In the '40s and '50s, bebop and hard bop saxmen could be incredibly competitive -- jazz fans still love to reminisce about the Sonny Stitt/Gene Ammons, Phil Woods/Gene Quill, and Dexter Gordon/Wardell Gray saxophone battles, much like a baseball fan will carry on about who battled who in the World Series. But in the '60s, a very different mentality defined post-bop and avant-garde jazz. The breakthroughs of John Coltrane, Pharoah Sanders, Wayne Shorter, and Ornette Coleman were about spirituality, not competition or musical sportsmanship; in fact, their probing explorations were often the jazz equivalent of religious Muslim, Hindu, Jewish, and Buddhist music. A title like The Eternal Now indicates that Don Houge favors the spiritual approach to jazz saxophone playing, and sure enough, post-bop items like "Tears for Far Away," "Out of Kilter," and "Side Effects" are right out of the Coltrane/Shorter school of jazz spirituality. This isn't to say that the tenor and soprano saxman is a stranger to the concept of competition -- he earned a living as a football coach before moving to Boston in the hope of playing music full-time -- but on this CD (which was his second as a leader), Houge's outlook is spiritual rather than competitive. Joined by pianist Consuelo Candelaria, guitarist Kevin Barry, bassist Michael Rivard, and drummer Jay Bellerose, the improviser detours into fusion on the Michael Brecker-ish "Step on It" but makes acoustic-oriented post-bop the album's main focus. Not fantastic or groundbreaking, but generally enjoyable, The Eternal Now indicated that Houge was worth keeping an eye on.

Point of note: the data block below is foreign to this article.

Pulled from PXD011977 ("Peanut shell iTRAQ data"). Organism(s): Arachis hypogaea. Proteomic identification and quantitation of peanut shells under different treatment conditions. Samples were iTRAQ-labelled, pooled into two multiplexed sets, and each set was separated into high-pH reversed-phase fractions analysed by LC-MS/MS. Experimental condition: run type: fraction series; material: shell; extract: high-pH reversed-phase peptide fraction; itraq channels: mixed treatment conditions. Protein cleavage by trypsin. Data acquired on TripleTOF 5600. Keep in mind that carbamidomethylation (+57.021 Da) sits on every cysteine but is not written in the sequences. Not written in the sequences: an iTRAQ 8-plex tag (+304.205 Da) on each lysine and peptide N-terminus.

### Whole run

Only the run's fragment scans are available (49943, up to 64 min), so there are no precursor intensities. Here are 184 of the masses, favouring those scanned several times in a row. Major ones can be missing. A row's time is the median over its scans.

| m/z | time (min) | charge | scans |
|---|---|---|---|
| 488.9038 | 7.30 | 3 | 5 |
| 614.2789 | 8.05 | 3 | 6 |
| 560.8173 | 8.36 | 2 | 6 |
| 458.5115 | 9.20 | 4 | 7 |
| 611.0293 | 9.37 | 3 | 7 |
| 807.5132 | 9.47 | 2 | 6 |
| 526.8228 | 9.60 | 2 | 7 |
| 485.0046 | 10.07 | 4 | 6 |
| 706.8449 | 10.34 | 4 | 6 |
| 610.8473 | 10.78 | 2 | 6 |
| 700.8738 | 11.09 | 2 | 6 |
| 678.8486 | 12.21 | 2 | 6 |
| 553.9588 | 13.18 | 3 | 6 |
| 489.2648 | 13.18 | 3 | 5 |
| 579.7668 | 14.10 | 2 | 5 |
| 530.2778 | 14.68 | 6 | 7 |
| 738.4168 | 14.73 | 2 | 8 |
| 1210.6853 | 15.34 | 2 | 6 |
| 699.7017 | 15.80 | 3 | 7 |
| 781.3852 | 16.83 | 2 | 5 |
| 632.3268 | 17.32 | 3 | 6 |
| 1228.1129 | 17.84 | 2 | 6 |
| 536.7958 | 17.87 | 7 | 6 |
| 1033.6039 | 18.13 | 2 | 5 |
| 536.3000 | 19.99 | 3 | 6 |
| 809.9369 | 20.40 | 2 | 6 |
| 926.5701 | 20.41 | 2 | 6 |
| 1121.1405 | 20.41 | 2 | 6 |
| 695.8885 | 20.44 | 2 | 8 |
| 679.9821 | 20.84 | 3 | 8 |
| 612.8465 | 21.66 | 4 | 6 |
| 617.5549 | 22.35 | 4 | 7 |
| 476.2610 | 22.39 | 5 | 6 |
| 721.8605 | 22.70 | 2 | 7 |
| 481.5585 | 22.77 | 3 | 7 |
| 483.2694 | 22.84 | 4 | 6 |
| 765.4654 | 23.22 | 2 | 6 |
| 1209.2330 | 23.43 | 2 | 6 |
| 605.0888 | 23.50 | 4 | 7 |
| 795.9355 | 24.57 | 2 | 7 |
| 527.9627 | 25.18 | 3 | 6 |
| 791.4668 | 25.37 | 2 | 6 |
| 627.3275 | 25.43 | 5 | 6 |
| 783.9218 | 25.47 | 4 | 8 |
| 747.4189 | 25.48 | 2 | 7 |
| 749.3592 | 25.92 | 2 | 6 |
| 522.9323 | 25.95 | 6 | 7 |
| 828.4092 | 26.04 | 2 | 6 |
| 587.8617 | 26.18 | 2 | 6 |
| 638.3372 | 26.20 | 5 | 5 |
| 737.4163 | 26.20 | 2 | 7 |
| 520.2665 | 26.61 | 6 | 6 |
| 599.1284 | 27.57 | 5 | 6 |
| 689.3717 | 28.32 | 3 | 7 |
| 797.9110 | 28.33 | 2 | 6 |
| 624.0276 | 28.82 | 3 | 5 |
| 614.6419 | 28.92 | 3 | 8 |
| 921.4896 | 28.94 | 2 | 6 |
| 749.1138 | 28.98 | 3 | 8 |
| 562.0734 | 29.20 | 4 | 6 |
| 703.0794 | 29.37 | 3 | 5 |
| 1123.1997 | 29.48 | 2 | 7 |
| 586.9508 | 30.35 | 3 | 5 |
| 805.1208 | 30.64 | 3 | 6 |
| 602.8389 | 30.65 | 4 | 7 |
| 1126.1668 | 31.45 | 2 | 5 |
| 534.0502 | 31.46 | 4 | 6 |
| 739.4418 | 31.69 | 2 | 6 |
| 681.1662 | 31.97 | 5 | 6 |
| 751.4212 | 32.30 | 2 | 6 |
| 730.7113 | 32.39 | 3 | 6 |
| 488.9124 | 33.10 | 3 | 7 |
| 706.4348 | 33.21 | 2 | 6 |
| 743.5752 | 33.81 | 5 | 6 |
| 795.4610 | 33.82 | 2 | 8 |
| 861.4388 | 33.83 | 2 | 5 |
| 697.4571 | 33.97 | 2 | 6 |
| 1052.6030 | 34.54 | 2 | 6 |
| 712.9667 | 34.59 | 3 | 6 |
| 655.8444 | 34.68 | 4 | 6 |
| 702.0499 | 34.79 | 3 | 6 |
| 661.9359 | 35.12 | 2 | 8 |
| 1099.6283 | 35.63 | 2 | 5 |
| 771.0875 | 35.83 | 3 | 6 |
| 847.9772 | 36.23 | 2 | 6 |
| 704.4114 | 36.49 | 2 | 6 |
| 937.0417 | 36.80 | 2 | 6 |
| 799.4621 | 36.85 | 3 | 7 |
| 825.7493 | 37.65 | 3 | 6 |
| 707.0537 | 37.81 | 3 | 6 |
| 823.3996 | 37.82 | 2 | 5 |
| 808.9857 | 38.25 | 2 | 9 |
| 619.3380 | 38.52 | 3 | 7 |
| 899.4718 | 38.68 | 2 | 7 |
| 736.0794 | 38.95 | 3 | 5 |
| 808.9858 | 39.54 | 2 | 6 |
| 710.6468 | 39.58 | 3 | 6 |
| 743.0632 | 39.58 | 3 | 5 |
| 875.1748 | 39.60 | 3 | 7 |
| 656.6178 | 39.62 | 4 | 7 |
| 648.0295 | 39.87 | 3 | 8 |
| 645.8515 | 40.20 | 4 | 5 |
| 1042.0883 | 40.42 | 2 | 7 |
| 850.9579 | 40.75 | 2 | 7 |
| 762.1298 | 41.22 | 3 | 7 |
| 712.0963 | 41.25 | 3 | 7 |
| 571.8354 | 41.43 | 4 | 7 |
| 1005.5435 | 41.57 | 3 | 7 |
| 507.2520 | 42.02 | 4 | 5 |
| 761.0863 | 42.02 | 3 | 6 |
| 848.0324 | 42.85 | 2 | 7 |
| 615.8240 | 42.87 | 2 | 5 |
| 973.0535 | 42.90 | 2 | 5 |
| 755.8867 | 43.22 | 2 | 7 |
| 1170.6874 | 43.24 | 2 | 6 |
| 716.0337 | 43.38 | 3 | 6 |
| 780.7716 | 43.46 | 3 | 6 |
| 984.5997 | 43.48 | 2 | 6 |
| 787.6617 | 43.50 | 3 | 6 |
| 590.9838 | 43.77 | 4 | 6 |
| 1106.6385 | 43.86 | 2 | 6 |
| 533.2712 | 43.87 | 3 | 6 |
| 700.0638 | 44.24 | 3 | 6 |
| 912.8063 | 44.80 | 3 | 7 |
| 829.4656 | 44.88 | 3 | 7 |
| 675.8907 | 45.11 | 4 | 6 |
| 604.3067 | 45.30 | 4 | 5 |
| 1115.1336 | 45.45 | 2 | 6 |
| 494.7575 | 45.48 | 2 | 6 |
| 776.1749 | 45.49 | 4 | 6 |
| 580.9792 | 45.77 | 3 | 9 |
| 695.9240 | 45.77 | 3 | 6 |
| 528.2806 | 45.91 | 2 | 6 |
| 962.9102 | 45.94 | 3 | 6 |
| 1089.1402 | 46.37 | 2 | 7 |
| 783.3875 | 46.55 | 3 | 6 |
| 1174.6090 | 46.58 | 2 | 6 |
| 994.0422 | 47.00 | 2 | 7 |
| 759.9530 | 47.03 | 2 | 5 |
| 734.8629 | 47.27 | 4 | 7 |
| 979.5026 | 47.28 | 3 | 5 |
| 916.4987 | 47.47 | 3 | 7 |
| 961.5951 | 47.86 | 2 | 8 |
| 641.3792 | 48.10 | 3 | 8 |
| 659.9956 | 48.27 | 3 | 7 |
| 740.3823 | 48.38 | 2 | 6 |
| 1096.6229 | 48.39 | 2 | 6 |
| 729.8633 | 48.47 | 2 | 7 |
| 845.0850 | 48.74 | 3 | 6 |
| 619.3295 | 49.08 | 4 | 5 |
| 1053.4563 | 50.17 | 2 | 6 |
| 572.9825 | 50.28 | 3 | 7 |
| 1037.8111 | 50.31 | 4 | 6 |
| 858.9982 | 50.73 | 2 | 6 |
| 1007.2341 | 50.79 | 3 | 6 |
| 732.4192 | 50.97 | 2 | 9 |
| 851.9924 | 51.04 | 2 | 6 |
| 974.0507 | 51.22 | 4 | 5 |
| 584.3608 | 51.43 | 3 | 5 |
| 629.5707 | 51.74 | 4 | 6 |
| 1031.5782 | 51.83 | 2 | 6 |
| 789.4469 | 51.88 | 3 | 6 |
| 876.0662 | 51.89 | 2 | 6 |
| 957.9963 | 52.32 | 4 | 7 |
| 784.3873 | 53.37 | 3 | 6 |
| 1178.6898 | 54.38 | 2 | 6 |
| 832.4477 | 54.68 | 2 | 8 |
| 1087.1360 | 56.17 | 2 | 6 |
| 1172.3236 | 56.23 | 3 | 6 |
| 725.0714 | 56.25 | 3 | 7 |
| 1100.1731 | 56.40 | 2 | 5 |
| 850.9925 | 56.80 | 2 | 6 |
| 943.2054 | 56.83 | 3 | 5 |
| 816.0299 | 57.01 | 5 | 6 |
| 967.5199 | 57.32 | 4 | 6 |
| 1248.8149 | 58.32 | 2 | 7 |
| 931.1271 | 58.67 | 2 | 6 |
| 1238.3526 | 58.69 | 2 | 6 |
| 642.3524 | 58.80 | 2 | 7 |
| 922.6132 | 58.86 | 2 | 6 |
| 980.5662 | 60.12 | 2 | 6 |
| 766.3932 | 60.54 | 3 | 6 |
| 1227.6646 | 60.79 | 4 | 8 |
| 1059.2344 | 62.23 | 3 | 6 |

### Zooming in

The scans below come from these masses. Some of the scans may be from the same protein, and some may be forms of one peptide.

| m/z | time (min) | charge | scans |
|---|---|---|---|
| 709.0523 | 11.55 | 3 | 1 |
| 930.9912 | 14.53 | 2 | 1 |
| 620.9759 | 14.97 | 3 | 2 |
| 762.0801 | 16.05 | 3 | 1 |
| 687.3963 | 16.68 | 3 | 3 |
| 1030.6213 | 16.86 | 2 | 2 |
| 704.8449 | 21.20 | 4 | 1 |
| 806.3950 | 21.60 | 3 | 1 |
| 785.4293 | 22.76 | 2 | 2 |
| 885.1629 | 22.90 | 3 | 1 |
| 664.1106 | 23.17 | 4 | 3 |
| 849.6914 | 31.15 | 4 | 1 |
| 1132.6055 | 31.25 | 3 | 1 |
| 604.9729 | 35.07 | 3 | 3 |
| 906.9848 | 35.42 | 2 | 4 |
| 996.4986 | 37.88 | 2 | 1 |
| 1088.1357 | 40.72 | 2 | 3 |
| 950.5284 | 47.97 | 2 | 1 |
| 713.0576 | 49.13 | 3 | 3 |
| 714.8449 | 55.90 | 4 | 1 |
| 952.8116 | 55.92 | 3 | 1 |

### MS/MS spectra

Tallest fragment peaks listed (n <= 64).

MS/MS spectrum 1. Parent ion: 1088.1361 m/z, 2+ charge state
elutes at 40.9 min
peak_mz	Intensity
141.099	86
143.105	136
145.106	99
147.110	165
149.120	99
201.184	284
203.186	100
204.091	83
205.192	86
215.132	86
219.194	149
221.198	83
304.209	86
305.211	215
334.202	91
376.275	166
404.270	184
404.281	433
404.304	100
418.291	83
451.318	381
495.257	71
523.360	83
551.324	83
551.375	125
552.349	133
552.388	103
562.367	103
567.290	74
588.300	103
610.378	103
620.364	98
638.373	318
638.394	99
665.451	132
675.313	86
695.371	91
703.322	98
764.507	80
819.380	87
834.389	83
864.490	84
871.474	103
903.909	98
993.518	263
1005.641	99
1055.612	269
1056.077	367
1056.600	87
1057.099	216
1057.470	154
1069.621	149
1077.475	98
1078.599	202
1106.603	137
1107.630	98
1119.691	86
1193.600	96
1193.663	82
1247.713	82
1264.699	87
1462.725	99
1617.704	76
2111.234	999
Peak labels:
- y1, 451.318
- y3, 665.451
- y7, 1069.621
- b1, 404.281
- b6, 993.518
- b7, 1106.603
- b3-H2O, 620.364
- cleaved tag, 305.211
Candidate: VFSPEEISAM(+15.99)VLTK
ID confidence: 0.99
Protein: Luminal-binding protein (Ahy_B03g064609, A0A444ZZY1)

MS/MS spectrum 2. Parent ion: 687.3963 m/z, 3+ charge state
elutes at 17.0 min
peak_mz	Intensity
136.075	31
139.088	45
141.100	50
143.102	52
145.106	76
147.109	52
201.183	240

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AllMusic Review by Alex Henderson